A Christ that teaches us that the ability to pray, even when led out into the wilderness to fast for 40 days, affords us the opportunity to connect to God, to connect to the strength that is a part of our faith, a strength that can turn down every temptation offered to us by the devil himself.
I hope that you will join us these next several weeks to engage in this practice of prayer, connecting and reconnecting to the power and strength that can be found within.
Even if you cannot join us for this program this year, that doesn’t mean you still can’t make a commitment today to set aside even 10 minutes a day to simply and intentionally connect with God.
This can be accomplished through sitting in a quiet space and opening our hearts to God and the movement of the Spirit at work in our world and in our lives.
This can be accomplished through intentionally pausing and listening to a piece of music that connects deeply within your soul and inviting God into that space to be with you.
This can be accomplished through listening to an online prayer offering, like the daily podcast releases by Forward Movement where they offer prayers for both Morning and Evening Prayer, every single day.
However you choose to create this space, I encourage you to do it this Lent in response to the call that we receive today from Christ, in response to the example of faithful life that Christ models for us today in the wilderness.
When we live into that call that we receive today, when we live into that example of a faithful life from Christ today, then we are practicing the Holy Lent that we are invited into on Ash Wednesday.
It is a challenging call.
It asks us to carve out space and time in a life that is already full to bursting.
It asks us to honor the old saying attributed to different theologians across time that if we’re too busy for an hour of prayer that means we need to set aside two hours for prayer.
While an hour or two in prayer would truly be formational, even transformational, for most of us, going from no dedicated prayer time to 10 minutes of dedicated time each day, is just as transformational.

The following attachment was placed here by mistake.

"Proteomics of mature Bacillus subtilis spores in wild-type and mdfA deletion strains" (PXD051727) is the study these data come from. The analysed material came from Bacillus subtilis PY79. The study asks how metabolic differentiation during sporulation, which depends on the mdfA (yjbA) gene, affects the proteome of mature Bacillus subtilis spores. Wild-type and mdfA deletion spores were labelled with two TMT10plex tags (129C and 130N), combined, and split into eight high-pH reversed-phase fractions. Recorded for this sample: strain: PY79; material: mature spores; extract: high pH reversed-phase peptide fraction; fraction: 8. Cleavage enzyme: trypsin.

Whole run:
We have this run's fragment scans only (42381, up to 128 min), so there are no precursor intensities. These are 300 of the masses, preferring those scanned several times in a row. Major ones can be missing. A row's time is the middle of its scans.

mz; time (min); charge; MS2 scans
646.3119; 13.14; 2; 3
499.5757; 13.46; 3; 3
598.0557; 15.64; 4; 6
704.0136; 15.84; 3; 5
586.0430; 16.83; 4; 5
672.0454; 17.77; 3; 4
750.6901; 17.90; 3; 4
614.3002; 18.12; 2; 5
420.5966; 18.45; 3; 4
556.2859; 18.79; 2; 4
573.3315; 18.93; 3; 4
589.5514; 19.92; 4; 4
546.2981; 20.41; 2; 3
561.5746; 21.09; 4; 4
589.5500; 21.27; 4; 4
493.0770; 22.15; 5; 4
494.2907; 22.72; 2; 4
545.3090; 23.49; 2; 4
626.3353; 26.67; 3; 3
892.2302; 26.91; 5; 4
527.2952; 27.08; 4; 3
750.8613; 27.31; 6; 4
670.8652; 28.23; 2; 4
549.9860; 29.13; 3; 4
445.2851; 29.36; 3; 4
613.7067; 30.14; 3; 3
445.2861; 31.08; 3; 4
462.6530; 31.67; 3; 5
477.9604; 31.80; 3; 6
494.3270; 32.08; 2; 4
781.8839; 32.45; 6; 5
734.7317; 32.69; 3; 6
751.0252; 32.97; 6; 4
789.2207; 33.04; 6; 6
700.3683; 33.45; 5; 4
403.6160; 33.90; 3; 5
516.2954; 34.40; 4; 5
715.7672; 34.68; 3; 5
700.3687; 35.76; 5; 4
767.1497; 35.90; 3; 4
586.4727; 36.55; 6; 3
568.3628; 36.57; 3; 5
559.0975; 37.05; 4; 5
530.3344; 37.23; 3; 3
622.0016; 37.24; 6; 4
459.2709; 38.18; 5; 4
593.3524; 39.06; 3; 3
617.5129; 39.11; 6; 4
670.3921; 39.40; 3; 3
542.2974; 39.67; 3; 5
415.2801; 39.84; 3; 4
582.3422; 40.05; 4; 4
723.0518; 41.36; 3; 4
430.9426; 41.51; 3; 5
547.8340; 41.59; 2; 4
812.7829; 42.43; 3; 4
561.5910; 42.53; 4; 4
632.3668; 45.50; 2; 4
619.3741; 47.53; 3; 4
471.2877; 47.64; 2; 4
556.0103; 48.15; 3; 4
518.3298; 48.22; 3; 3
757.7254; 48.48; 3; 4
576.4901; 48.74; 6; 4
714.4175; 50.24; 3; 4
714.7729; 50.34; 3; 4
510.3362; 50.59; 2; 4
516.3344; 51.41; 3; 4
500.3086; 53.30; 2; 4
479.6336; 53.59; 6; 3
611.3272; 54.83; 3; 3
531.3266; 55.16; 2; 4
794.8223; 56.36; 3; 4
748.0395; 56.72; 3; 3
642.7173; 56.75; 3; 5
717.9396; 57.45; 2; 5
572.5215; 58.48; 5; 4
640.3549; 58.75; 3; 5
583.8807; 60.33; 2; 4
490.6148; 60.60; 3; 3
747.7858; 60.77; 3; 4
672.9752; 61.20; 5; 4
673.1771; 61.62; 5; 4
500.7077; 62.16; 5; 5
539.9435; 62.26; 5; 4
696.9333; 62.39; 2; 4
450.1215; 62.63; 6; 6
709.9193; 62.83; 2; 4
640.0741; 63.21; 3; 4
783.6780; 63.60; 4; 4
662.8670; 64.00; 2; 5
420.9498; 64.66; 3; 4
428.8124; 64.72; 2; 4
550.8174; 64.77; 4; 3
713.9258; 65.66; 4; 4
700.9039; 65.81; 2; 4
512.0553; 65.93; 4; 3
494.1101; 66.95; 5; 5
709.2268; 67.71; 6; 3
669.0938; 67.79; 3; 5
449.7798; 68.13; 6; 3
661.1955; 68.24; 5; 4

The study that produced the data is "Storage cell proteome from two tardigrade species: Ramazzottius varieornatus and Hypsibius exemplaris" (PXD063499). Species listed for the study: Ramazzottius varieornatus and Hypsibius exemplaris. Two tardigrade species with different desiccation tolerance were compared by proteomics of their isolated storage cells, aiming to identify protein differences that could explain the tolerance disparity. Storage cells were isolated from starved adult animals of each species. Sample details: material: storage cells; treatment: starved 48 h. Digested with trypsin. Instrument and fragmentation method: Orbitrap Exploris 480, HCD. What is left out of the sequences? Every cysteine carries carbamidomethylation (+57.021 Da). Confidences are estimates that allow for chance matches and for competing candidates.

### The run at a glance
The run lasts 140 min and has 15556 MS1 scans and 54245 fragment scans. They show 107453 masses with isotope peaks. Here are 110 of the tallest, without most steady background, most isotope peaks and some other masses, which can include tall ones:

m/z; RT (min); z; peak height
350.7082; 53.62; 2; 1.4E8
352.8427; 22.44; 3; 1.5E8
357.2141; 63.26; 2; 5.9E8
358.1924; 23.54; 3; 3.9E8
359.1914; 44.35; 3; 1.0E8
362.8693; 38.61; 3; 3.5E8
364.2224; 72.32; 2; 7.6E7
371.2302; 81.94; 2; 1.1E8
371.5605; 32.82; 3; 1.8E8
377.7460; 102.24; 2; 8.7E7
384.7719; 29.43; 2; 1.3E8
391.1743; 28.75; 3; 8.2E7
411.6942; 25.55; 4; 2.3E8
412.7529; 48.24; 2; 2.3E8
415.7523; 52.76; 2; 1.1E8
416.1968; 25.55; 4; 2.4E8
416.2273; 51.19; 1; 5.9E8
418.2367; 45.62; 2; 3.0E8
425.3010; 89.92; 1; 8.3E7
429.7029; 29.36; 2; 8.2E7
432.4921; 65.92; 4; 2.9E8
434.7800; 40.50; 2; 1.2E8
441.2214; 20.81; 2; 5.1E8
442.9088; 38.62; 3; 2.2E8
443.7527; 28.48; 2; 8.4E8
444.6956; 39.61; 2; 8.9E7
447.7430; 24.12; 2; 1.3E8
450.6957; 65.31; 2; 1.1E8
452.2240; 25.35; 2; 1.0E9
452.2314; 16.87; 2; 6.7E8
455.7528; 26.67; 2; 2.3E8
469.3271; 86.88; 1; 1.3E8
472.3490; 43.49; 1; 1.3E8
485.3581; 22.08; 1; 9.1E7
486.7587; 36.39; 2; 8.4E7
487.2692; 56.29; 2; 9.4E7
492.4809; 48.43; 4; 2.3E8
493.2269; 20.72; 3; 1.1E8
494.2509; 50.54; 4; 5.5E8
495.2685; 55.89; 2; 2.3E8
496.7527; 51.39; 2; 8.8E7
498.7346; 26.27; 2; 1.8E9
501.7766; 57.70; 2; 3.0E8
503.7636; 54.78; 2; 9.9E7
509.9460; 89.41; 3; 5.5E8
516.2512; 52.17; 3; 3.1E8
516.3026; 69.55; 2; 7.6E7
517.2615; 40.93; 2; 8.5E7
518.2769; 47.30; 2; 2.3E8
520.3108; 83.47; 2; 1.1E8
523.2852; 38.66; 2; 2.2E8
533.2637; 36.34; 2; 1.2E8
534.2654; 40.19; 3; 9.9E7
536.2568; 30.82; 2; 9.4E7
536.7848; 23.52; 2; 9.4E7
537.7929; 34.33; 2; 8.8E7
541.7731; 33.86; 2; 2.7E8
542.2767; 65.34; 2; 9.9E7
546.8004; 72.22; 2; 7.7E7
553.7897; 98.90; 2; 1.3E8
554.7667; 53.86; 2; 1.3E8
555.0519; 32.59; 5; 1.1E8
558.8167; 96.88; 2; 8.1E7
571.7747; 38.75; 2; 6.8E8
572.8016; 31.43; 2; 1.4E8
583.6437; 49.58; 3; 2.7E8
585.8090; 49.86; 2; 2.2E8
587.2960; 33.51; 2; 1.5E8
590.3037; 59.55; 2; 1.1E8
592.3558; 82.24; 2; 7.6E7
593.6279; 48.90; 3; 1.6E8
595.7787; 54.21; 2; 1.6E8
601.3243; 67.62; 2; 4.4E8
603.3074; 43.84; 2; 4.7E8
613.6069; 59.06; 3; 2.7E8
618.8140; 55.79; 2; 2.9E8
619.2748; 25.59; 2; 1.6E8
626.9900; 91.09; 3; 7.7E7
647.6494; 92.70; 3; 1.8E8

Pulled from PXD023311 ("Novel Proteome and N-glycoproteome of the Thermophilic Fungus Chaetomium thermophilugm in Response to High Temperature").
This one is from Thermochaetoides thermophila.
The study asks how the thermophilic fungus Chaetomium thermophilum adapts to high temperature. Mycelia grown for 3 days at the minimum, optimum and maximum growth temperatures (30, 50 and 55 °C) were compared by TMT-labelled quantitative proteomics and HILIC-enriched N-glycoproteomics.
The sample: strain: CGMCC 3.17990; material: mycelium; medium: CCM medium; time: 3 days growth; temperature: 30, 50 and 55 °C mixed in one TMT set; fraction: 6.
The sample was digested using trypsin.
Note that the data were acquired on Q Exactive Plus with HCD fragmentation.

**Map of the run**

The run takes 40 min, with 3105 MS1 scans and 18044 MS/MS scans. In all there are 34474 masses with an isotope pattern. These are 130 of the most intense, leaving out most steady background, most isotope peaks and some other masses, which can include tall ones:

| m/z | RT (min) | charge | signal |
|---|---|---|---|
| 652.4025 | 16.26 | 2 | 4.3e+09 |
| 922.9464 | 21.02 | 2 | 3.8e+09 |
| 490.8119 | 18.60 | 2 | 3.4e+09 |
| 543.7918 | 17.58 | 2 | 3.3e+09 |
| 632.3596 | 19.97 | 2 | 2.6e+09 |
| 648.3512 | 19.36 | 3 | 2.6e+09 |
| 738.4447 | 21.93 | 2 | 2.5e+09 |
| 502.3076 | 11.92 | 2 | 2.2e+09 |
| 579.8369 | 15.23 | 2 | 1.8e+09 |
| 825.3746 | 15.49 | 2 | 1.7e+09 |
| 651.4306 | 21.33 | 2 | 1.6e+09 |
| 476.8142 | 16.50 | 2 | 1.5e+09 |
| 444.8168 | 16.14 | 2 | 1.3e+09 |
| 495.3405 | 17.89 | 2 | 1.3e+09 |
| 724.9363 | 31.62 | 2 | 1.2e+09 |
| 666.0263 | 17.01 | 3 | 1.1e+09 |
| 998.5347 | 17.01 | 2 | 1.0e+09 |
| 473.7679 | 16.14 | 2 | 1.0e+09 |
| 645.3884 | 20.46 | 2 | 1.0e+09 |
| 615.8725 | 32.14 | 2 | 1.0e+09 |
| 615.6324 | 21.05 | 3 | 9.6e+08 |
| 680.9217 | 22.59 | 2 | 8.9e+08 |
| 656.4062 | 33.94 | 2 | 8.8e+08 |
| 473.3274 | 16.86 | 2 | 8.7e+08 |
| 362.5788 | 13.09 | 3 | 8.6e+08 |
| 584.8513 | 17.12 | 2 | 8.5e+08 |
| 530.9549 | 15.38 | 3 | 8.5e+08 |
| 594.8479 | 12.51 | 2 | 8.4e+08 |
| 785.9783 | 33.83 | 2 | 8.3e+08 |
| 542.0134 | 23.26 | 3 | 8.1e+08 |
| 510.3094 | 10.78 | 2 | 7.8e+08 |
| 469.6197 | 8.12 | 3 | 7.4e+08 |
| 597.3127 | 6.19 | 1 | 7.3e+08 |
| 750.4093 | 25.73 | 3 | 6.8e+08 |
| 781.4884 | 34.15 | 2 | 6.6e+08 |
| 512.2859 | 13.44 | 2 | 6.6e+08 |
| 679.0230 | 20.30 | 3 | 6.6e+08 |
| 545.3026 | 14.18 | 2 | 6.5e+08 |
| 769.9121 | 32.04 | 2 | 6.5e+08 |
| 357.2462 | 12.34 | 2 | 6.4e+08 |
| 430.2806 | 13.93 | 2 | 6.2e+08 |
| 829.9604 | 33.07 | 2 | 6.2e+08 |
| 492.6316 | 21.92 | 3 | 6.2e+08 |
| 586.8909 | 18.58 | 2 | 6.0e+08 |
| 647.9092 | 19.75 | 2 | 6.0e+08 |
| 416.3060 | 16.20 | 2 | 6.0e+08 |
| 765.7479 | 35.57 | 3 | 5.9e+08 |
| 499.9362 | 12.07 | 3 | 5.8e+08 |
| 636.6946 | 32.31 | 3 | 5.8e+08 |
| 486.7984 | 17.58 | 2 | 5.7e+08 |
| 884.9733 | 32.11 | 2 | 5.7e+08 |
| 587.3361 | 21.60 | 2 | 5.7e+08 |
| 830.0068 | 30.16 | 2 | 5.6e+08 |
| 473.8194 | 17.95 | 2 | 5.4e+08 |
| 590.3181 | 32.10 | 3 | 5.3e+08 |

And, it’s a lot to ask to go from none to every single day.
So, let’s make the commitment here, together, today, that we will go from zero to 10 minutes at least…three times this week. And, if we’re already at 10, perhaps we push it to 15 or 20 minutes three times this week, just to see what happens.
If we agree as a congregation to engage in this together, this week, and recommit next week, and carry this practice through the season of Lent, I wonder what change that would bring about for us as a collective whole?
I wonder what differences we would see in our lives of faith?
I wonder how our priorities in our own lives and in the life of this place we call church might change or be reinforced?
I wonder what temptations of the devil we would be able to collectively face and turn down.
I wonder what temptations of kingdom that the devil puts before us would we be able to say thanks but no thanks, knowing that our collective strength of faith can build a kingdom far greater through our relationship with one another and with God.
This is our challenge and call as we enter into this season of Lent today with Jesus out in the wilderness, facing temptation, and turning each one down through a strength of faith that is modeled for us to follow.
I invite us all into the practice of a Holy Lent as a collective church that chooses to follow Christ’s model in the wilderness and lean into this set-aside season to focus on our own strength of faith, finding that strength through our connections with one another and with God through our practice of prayer and learning and growing together as the collective body of Christ we call St. Stephen’s Episcopal Church.